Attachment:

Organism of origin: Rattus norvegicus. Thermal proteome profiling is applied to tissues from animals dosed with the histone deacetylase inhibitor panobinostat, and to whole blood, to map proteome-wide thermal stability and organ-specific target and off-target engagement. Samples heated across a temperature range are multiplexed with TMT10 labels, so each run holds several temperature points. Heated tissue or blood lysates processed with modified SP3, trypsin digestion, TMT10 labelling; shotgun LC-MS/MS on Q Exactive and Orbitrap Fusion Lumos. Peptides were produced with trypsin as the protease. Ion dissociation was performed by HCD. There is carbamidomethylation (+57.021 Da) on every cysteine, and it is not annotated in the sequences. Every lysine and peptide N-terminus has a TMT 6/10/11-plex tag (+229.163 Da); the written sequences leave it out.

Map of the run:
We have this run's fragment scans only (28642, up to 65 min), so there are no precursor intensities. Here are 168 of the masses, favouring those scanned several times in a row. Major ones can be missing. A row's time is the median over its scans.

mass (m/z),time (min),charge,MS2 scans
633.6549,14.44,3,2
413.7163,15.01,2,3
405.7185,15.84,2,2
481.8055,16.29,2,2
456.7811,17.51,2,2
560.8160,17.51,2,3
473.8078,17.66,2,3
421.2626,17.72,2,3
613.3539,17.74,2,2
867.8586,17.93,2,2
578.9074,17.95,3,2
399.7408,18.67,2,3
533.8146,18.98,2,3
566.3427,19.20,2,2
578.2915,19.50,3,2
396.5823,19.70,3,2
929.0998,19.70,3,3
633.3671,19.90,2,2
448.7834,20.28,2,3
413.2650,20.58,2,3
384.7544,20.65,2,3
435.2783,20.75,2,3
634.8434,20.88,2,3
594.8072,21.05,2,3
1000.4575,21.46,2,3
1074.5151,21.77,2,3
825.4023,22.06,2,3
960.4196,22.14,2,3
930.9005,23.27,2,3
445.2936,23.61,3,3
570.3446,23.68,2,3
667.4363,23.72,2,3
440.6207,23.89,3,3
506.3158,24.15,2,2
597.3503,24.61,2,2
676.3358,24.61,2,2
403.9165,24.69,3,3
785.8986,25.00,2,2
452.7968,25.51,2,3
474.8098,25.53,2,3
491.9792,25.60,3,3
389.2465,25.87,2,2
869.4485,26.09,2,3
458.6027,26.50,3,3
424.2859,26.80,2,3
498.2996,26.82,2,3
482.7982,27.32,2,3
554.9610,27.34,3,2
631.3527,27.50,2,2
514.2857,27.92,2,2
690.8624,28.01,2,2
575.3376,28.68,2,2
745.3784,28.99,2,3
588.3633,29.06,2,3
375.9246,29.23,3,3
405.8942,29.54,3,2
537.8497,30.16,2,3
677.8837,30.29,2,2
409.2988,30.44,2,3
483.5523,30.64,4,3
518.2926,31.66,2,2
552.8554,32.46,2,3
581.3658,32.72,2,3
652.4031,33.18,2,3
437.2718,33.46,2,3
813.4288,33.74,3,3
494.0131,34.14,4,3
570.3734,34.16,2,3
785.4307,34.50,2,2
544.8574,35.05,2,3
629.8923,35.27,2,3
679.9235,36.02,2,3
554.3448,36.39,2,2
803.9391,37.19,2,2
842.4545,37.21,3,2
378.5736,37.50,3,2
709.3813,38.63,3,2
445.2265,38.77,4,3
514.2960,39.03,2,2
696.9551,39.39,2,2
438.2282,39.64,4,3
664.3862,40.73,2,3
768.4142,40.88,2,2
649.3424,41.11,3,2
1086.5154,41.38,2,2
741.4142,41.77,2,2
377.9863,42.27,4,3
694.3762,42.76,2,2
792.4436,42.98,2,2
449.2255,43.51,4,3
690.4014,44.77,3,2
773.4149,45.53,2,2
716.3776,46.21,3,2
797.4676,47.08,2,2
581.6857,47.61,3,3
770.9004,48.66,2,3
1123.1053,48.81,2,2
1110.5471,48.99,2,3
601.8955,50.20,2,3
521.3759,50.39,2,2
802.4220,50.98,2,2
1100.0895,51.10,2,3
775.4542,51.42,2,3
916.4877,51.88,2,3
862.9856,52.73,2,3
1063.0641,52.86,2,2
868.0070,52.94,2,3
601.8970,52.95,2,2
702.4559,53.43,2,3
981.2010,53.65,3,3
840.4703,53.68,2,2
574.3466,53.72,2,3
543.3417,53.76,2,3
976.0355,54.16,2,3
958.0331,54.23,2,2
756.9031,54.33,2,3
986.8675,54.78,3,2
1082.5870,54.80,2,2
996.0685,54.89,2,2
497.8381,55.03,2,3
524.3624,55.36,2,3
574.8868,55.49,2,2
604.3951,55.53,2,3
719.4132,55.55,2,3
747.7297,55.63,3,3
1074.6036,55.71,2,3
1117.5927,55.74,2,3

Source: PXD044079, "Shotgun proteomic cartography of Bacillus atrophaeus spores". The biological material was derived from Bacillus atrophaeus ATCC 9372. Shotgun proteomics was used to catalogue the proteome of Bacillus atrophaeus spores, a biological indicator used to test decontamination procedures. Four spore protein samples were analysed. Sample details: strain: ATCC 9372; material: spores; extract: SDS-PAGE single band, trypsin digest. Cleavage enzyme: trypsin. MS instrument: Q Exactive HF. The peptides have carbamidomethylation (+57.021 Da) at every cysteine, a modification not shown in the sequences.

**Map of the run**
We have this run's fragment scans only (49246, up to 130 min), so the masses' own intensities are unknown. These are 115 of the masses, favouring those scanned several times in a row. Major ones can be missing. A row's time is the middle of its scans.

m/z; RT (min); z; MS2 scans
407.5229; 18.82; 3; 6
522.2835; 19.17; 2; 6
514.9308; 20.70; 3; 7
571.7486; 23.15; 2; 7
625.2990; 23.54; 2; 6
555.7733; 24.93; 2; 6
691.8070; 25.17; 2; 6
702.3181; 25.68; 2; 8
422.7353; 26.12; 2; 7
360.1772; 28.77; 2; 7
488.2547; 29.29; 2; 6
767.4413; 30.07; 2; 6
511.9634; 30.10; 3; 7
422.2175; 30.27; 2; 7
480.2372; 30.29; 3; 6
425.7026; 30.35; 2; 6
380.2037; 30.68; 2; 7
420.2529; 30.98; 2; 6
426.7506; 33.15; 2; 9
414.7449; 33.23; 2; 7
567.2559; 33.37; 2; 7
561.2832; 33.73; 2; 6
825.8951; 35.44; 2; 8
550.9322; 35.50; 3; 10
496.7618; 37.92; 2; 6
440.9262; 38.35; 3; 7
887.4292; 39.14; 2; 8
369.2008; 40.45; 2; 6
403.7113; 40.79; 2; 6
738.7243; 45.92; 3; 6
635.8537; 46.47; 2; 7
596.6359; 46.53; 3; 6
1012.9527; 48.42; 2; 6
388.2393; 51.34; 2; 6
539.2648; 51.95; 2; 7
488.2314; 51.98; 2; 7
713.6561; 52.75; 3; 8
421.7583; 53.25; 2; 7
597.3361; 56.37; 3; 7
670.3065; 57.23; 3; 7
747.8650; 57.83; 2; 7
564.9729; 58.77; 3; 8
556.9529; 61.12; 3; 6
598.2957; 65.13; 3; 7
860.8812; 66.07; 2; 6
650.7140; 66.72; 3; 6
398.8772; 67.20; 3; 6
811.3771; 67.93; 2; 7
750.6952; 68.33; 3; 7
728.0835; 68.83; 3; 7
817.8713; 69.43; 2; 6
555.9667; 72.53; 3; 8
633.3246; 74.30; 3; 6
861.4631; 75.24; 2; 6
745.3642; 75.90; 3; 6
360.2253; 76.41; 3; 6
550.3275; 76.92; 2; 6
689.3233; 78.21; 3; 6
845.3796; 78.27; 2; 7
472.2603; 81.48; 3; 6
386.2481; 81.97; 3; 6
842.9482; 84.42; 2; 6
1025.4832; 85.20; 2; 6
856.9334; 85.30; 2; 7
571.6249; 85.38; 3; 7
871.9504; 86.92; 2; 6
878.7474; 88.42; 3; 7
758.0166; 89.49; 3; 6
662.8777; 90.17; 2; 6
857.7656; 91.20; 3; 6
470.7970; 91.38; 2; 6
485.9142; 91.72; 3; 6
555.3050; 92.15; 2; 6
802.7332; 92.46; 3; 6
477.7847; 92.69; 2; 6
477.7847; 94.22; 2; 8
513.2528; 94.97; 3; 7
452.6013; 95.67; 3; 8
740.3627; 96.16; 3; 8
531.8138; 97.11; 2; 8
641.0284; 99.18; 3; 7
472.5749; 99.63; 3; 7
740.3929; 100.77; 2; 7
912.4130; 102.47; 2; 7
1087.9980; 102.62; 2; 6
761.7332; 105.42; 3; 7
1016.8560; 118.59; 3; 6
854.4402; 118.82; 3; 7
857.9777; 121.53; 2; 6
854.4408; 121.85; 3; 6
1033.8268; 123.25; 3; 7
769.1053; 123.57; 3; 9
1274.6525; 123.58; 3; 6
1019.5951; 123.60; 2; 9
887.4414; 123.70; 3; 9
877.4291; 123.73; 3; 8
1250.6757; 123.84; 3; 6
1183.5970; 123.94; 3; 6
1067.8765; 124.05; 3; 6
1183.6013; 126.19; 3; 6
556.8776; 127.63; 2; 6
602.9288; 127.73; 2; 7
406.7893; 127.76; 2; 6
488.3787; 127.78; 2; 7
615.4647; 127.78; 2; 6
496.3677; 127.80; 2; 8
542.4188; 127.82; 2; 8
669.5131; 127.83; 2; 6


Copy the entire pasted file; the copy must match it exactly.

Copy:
Organism of origin: Rattus norvegicus. Thermal proteome profiling is applied to tissues from animals dosed with the histone deacetylase inhibitor panobinostat, and to whole blood, to map proteome-wide thermal stability and organ-specific target and off-target engagement. Samples heated across a temperature range are multiplexed with TMT10 labels, so each run holds several temperature points. Heated tissue or blood lysates processed with modified SP3, trypsin digestion, TMT10 labelling; shotgun LC-MS/MS on Q Exactive and Orbitrap Fusion Lumos. Peptides were produced with trypsin as the protease. Ion dissociation was performed by HCD. There is carbamidomethylation (+57.021 Da) on every cysteine, and it is not annotated in the sequences. Every lysine and peptide N-terminus has a TMT 6/10/11-plex tag (+229.163 Da); the written sequences leave it out.

Map of the run:
We have this run's fragment scans only (28642, up to 65 min), so there are no precursor intensities. Here are 168 of the masses, favouring those scanned several times in a row. Major ones can be missing. A row's time is the median over its scans.

mass (m/z),time (min),charge,MS2 scans
633.6549,14.44,3,2
413.7163,15.01,2,3
405.7185,15.84,2,2
481.8055,16.29,2,2
456.7811,17.51,2,2
560.8160,17.51,2,3
473.8078,17.66,2,3
421.2626,17.72,2,3
613.3539,17.74,2,2
867.8586,17.93,2,2
578.9074,17.95,3,2
399.7408,18.67,2,3
533.8146,18.98,2,3
566.3427,19.20,2,2
578.2915,19.50,3,2
396.5823,19.70,3,2
929.0998,19.70,3,3
633.3671,19.90,2,2
448.7834,20.28,2,3
413.2650,20.58,2,3
384.7544,20.65,2,3
435.2783,20.75,2,3
634.8434,20.88,2,3
594.8072,21.05,2,3
1000.4575,21.46,2,3
1074.5151,21.77,2,3
825.4023,22.06,2,3
960.4196,22.14,2,3
930.9005,23.27,2,3
445.2936,23.61,3,3
570.3446,23.68,2,3
667.4363,23.72,2,3
440.6207,23.89,3,3
506.3158,24.15,2,2
597.3503,24.61,2,2
676.3358,24.61,2,2
403.9165,24.69,3,3
785.8986,25.00,2,2
452.7968,25.51,2,3
474.8098,25.53,2,3
491.9792,25.60,3,3
389.2465,25.87,2,2
869.4485,26.09,2,3
458.6027,26.50,3,3
424.2859,26.80,2,3
498.2996,26.82,2,3
482.7982,27.32,2,3
554.9610,27.34,3,2
631.3527,27.50,2,2
514.2857,27.92,2,2
690.8624,28.01,2,2
575.3376,28.68,2,2
745.3784,28.99,2,3
588.3633,29.06,2,3
375.9246,29.23,3,3
405.8942,29.54,3,2
537.8497,30.16,2,3
677.8837,30.29,2,2
409.2988,30.44,2,3
483.5523,30.64,4,3
518.2926,31.66,2,2
552.8554,32.46,2,3
581.3658,32.72,2,3
652.4031,33.18,2,3
437.2718,33.46,2,3
813.4288,33.74,3,3
494.0131,34.14,4,3
570.3734,34.16,2,3
785.4307,34.50,2,2
544.8574,35.05,2,3
629.8923,35.27,2,3
679.9235,36.02,2,3
554.3448,36.39,2,2
803.9391,37.19,2,2
842.4545,37.21,3,2
378.5736,37.50,3,2
709.3813,38.63,3,2
445.2265,38.77,4,3
514.2960,39.03,2,2
696.9551,39.39,2,2
438.2282,39.64,4,3
664.3862,40.73,2,3
768.4142,40.88,2,2
649.3424,41.11,3,2
1086.5154,41.38,2,2
741.4142,41.77,2,2
377.9863,42.27,4,3
694.3762,42.76,2,2
792.4436,42.98,2,2
449.2255,43.51,4,3
690.4014,44.77,3,2
773.4149,45.53,2,2
716.3776,46.21,3,2
797.4676,47.08,2,2
581.6857,47.61,3,3
770.9004,48.66,2,3
1123.1053,48.81,2,2
1110.5471,48.99,2,3
601.8955,50.20,2,3
521.3759,50.39,2,2
802.4220,50.98,2,2
1100.0895,51.10,2,3
775.4542,51.42,2,3
916.4877,51.88,2,3
862.9856,52.73,2,3
1063.0641,52.86,2,2
868.0070,52.94,2,3
601.8970,52.95,2,2
702.4559,53.43,2,3
981.2010,53.65,3,3
840.4703,53.68,2,2
574.3466,53.72,2,3
543.3417,53.76,2,3
976.0355,54.16,2,3
958.0331,54.23,2,2
756.9031,54.33,2,3
986.8675,54.78,3,2
1082.5870,54.80,2,2
996.0685,54.89,2,2
497.8381,55.03,2,3
524.3624,55.36,2,3
574.8868,55.49,2,2
604.3951,55.53,2,3
719.4132,55.55,2,3
747.7297,55.63,3,3
1074.6036,55.71,2,3
1117.5927,55.74,2,3

Source: PXD044079, "Shotgun proteomic cartography of Bacillus atrophaeus spores". The biological material was derived from Bacillus atrophaeus ATCC 9372. Shotgun proteomics was used to catalogue the proteome of Bacillus atrophaeus spores, a biological indicator used to test decontamination procedures. Four spore protein samples were analysed. Sample details: strain: ATCC 9372; material: spores; extract: SDS-PAGE single band, trypsin digest. Cleavage enzyme: trypsin. MS instrument: Q Exactive HF. The peptides have carbamidomethylation (+57.021 Da) at every cysteine, a modification not shown in the sequences.

**Map of the run**
We have this run's fragment scans only (49246, up to 130 min), so the masses' own intensities are unknown. These are 115 of the masses, favouring those scanned several times in a row. Major ones can be missing. A row's time is the middle of its scans.

m/z; RT (min); z; MS2 scans
407.5229; 18.82; 3; 6
522.2835; 19.17; 2; 6
514.9308; 20.70; 3; 7
571.7486; 23.15; 2; 7
625.2990; 23.54; 2; 6
555.7733; 24.93; 2; 6
691.8070; 25.17; 2; 6
702.3181; 25.68; 2; 8
422.7353; 26.12; 2; 7
360.1772; 28.77; 2; 7
488.2547; 29.29; 2; 6
767.4413; 30.07; 2; 6
511.9634; 30.10; 3; 7
422.2175; 30.27; 2; 7
480.2372; 30.29; 3; 6
425.7026; 30.35; 2; 6
380.2037; 30.68; 2; 7
420.2529; 30.98; 2; 6
426.7506; 33.15; 2; 9
414.7449; 33.23; 2; 7
567.2559; 33.37; 2; 7
561.2832; 33.73; 2; 6
825.8951; 35.44; 2; 8
550.9322; 35.50; 3; 10
496.7618; 37.92; 2; 6
440.9262; 38.35; 3; 7
887.4292; 39.14; 2; 8
369.2008; 40.45; 2; 6
403.7113; 40.79; 2; 6
738.7243; 45.92; 3; 6
635.8537; 46.47; 2; 7
596.6359; 46.53; 3; 6
1012.9527; 48.42; 2; 6
388.2393; 51.34; 2; 6
539.2648; 51.95; 2; 7
488.2314; 51.98; 2; 7
713.6561; 52.75; 3; 8
421.7583; 53.25; 2; 7
597.3361; 56.37; 3; 7
670.3065; 57.23; 3; 7
747.8650; 57.83; 2; 7
564.9729; 58.77; 3; 8
556.9529; 61.12; 3; 6
598.2957; 65.13; 3; 7
860.8812; 66.07; 2; 6
650.7140; 66.72; 3; 6
398.8772; 67.20; 3; 6
811.3771; 67.93; 2; 7
750.6952; 68.33; 3; 7
728.0835; 68.83; 3; 7
817.8713; 69.43; 2; 6
555.9667; 72.53; 3; 8
633.3246; 74.30; 3; 6
861.4631; 75.24; 2; 6
745.3642; 75.90; 3; 6
360.2253; 76.41; 3; 6
550.3275; 76.92; 2; 6
689.3233; 78.21; 3; 6
845.3796; 78.27; 2; 7
472.2603; 81.48; 3; 6
386.2481; 81.97; 3; 6
842.9482; 84.42; 2; 6
1025.4832; 85.20; 2; 6
856.9334; 85.30; 2; 7
571.6249; 85.38; 3; 7
871.9504; 86.92; 2; 6
878.7474; 88.42; 3; 7
758.0166; 89.49; 3; 6
662.8777; 90.17; 2; 6
857.7656; 91.20; 3; 6
470.7970; 91.38; 2; 6
485.9142; 91.72; 3; 6
555.3050; 92.15; 2; 6
802.7332; 92.46; 3; 6
477.7847; 92.69; 2; 6
477.7847; 94.22; 2; 8
513.2528; 94.97; 3; 7
452.6013; 95.67; 3; 8
740.3627; 96.16; 3; 8
531.8138; 97.11; 2; 8
641.0284; 99.18; 3; 7
472.5749; 99.63; 3; 7
740.3929; 100.77; 2; 7
912.4130; 102.47; 2; 7
1087.9980; 102.62; 2; 6
761.7332; 105.42; 3; 7
1016.8560; 118.59; 3; 6
854.4402; 118.82; 3; 7
857.9777; 121.53; 2; 6
854.4408; 121.85; 3; 6
1033.8268; 123.25; 3; 7
769.1053; 123.57; 3; 9
1274.6525; 123.58; 3; 6
1019.5951; 123.60; 2; 9
887.4414; 123.70; 3; 9
877.4291; 123.73; 3; 8
1250.6757; 123.84; 3; 6
1183.5970; 123.94; 3; 6
1067.8765; 124.05; 3; 6
1183.6013; 126.19; 3; 6
556.8776; 127.63; 2; 6
602.9288; 127.73; 2; 7
406.7893; 127.76; 2; 6
488.3787; 127.78; 2; 7
615.4647; 127.78; 2; 6
496.3677; 127.80; 2; 8
542.4188; 127.82; 2; 8
669.5131; 127.83; 2; 6